SHA-1 should no longer be used, at least since researchers in 2017 were able to produce two documents that had the same SHA-1 hash. Two researchers from France and Singapore have now constructed an attack against the hash function that goes one step further.
Collision security is one of the most important features of cryptographic hash functions. It should not be possible to find two different entries with practicable effort that generate the same hash value. The researchers two years ago did just that: they created two files that they hated with SHA-1 and got the same value.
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However, they were unable to freely determine the two files. The new attack is a so-called Chosen prefix collision attack, so at least colliding files can be determined with a freely chosen prefix.
For attackers, this is much more practicable: In 2009, security researchers at the Chaos Communication Congress showed a handy Chosen-Prefix collision attack on the MD5 hash function, in which they were able to falsify a certificate for a Certification Authority. This in turn allowed them to issue certificates for any websites that the browser accepts as valid.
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Not much more complicated than a normal collision attack
The discoverers of the new SHA-1 attack also state in their paper that such an attack would no longer be theoretically feasible. Commenting on ZDnet, Thomas Peyrin, one of the participants, said: “It was assumed that ‘chosen-prefix’ collision attacks were much harder to find than classical collisions.The best known method for SHA-1 required 2 ^ 77 evaluations Practice not relevant. “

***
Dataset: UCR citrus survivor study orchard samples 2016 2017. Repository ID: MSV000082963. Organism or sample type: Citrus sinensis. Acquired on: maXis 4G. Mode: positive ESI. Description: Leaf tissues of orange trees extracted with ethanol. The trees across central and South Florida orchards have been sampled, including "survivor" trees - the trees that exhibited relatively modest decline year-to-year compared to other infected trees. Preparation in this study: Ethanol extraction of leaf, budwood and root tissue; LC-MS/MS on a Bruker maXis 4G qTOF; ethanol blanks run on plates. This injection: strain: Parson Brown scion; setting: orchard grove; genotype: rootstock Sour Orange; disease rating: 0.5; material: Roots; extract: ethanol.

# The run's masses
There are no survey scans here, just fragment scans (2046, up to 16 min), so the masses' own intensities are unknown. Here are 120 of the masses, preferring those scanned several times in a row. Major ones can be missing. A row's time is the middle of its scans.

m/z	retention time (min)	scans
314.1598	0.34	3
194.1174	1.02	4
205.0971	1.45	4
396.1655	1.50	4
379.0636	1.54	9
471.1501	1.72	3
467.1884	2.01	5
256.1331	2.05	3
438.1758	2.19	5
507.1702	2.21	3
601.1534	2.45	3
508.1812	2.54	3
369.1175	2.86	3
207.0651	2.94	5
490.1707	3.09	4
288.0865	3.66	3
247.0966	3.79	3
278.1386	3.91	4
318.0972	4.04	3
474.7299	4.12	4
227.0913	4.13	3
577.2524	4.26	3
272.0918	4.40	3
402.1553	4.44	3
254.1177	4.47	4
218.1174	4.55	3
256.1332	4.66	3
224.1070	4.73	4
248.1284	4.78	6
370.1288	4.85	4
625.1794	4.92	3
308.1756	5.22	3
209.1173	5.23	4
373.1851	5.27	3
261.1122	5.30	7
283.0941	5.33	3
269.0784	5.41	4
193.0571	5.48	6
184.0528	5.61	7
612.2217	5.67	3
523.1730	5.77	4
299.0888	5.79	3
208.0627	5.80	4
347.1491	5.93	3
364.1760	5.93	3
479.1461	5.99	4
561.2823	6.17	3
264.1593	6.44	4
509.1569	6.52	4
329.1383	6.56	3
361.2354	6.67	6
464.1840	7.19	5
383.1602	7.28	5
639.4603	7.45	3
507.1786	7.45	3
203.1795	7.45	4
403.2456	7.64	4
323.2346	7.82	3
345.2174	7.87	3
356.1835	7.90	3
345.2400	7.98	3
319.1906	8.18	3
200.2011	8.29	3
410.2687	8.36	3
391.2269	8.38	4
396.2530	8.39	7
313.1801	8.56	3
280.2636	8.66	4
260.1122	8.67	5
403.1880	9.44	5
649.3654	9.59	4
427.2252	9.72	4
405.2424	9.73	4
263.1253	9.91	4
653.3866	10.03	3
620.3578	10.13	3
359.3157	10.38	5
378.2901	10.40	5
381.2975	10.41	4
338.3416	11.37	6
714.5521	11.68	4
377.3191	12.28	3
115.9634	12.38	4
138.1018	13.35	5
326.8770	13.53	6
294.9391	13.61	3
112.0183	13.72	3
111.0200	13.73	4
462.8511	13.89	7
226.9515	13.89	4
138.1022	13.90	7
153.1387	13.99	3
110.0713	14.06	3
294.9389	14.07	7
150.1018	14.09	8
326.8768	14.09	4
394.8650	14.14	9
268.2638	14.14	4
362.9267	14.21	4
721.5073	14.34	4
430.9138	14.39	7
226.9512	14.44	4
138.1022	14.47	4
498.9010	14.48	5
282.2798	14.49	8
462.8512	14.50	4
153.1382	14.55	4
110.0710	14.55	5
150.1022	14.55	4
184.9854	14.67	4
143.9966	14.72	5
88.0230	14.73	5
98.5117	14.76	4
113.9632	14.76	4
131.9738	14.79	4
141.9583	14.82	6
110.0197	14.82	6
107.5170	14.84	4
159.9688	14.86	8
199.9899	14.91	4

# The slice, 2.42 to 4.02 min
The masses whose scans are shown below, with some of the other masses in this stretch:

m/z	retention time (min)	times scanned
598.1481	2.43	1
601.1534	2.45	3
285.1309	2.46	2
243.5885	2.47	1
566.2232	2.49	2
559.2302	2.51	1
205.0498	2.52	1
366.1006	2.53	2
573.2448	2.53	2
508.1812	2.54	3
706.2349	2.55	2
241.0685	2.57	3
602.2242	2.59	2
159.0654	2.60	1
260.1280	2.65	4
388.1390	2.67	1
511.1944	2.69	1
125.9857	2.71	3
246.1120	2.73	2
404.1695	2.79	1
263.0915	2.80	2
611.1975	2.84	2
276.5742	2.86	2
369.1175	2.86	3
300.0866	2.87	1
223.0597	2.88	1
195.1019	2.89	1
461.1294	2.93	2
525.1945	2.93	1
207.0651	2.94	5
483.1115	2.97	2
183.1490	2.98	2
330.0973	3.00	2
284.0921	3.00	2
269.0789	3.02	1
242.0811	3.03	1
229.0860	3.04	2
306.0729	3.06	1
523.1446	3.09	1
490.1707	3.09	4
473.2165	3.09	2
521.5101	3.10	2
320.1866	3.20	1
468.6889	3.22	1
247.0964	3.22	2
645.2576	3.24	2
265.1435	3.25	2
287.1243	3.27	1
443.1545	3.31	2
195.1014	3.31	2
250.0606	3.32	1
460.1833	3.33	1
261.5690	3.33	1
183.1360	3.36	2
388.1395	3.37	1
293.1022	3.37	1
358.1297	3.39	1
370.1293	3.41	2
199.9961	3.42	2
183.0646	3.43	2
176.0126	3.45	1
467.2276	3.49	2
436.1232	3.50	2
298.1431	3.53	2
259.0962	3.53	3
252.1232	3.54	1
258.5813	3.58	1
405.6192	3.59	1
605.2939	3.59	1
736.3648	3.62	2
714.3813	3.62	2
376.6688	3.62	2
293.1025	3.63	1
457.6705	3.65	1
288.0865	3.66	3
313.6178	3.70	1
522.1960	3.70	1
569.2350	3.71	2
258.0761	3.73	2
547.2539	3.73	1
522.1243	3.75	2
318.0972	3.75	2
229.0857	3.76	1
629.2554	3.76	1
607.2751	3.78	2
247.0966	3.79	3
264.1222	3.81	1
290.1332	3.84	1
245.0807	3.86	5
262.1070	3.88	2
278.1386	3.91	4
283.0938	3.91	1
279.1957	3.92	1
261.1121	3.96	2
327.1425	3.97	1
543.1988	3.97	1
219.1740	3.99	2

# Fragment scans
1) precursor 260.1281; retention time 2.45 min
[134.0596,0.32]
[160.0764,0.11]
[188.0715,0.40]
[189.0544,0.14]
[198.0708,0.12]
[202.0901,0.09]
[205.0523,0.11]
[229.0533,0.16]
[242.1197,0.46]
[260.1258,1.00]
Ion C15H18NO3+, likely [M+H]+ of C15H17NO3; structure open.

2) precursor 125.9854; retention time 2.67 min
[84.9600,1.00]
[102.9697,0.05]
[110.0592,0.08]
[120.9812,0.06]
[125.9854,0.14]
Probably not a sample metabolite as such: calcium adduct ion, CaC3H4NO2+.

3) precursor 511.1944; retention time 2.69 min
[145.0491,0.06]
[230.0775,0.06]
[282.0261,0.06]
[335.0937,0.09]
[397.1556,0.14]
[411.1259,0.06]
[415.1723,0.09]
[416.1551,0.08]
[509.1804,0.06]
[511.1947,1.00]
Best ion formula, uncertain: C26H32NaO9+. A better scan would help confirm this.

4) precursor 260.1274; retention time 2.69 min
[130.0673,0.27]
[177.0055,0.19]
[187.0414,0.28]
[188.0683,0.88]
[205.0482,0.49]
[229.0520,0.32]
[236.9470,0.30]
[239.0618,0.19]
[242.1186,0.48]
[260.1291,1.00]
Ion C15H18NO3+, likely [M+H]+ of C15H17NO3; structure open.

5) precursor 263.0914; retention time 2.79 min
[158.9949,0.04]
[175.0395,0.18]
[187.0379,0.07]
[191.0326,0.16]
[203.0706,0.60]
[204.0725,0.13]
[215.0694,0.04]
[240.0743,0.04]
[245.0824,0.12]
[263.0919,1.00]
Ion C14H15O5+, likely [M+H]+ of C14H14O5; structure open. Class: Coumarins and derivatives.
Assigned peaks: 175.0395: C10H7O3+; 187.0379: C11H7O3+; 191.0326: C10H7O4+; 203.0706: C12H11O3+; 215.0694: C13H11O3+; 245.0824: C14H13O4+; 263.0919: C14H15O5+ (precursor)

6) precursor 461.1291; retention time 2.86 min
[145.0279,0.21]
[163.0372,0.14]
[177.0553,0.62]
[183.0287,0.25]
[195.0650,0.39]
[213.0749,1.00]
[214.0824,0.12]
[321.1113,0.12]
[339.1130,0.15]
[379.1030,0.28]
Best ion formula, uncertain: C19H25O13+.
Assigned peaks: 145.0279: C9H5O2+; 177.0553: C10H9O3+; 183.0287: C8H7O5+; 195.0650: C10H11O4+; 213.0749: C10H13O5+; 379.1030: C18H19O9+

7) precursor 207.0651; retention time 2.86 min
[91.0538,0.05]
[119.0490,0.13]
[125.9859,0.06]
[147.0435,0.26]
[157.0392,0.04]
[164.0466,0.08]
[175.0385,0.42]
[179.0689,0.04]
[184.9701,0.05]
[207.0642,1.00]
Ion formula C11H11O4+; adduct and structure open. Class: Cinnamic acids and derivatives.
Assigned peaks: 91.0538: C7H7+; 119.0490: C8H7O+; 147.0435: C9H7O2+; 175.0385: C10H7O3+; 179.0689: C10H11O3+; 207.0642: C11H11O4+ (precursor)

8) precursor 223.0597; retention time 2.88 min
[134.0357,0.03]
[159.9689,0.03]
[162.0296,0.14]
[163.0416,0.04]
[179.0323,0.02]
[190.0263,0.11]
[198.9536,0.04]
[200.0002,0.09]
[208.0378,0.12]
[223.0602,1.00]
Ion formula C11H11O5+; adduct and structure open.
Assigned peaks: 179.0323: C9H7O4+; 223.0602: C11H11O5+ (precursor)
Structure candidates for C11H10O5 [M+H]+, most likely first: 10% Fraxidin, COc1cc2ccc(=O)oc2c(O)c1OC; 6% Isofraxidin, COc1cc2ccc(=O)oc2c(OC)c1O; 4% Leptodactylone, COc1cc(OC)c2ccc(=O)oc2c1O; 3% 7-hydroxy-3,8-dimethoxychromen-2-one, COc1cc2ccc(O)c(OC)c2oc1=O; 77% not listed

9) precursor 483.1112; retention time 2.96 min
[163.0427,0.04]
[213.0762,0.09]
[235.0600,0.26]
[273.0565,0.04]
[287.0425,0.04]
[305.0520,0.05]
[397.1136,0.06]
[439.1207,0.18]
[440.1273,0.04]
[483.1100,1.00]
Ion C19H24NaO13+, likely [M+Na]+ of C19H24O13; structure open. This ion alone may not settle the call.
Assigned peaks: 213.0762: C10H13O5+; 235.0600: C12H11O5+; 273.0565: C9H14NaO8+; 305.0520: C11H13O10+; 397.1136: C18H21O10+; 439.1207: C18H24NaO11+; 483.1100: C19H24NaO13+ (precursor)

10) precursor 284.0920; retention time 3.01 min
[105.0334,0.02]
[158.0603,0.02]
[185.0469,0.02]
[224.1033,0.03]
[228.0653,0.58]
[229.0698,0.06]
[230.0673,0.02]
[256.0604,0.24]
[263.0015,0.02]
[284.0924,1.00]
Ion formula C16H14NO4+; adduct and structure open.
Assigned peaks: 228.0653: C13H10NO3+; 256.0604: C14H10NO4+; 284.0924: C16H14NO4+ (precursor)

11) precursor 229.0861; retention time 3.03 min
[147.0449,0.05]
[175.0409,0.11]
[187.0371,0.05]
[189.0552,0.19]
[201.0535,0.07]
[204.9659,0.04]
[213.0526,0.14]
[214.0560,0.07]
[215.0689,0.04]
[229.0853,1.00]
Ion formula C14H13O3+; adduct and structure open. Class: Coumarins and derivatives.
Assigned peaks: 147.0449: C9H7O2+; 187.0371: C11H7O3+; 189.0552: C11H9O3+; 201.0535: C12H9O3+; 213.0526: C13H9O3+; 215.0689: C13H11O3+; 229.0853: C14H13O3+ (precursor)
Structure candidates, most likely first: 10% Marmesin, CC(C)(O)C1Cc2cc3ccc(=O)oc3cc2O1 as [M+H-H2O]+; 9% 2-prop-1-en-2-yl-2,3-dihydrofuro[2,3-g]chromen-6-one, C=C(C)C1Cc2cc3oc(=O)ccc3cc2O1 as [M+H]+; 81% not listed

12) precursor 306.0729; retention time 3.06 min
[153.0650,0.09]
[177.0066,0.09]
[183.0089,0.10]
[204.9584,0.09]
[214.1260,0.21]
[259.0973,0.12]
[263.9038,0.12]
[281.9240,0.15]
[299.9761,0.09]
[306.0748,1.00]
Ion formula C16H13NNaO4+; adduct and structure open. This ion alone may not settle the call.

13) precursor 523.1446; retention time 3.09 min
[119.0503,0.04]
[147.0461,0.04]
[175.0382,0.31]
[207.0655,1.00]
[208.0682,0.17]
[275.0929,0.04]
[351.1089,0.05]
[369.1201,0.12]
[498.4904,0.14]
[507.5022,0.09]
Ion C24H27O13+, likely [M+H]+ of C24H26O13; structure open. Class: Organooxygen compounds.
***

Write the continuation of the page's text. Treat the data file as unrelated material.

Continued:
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Their attack, the researchers estimate, requires between 2 ^ 66.9 and 2 ^ 69.4 SHA-1 calculations – not much more than a simple collision attack. In 2017, this cost about 100 GPU years of computing capacity, and certainly a realistic scenario for attackers with access to large clusters of graphics cards. Currently, the researchers from France and Singapore are working to perform their attack practically and to find a corresponding colliding hash value.
Not all of them have got away from SHA-1 yet
At least since the 2017 attack, many have turned away from SHA-1. Large browser manufacturers, for example, announced that they would no longer support old versions of the TLS protocol from 2020 onwards , which only use the hash functions MD5 and SHA-1 for signing TLS handshakes. Also, the developers of the Git version control system have made the change to SHA-256, but still not completed.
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“This work is another nail in the SHA-1 coffin,” the researchers write in their paper. Even though everyone should have known better, it will – once again – be time to get away from SHA-1.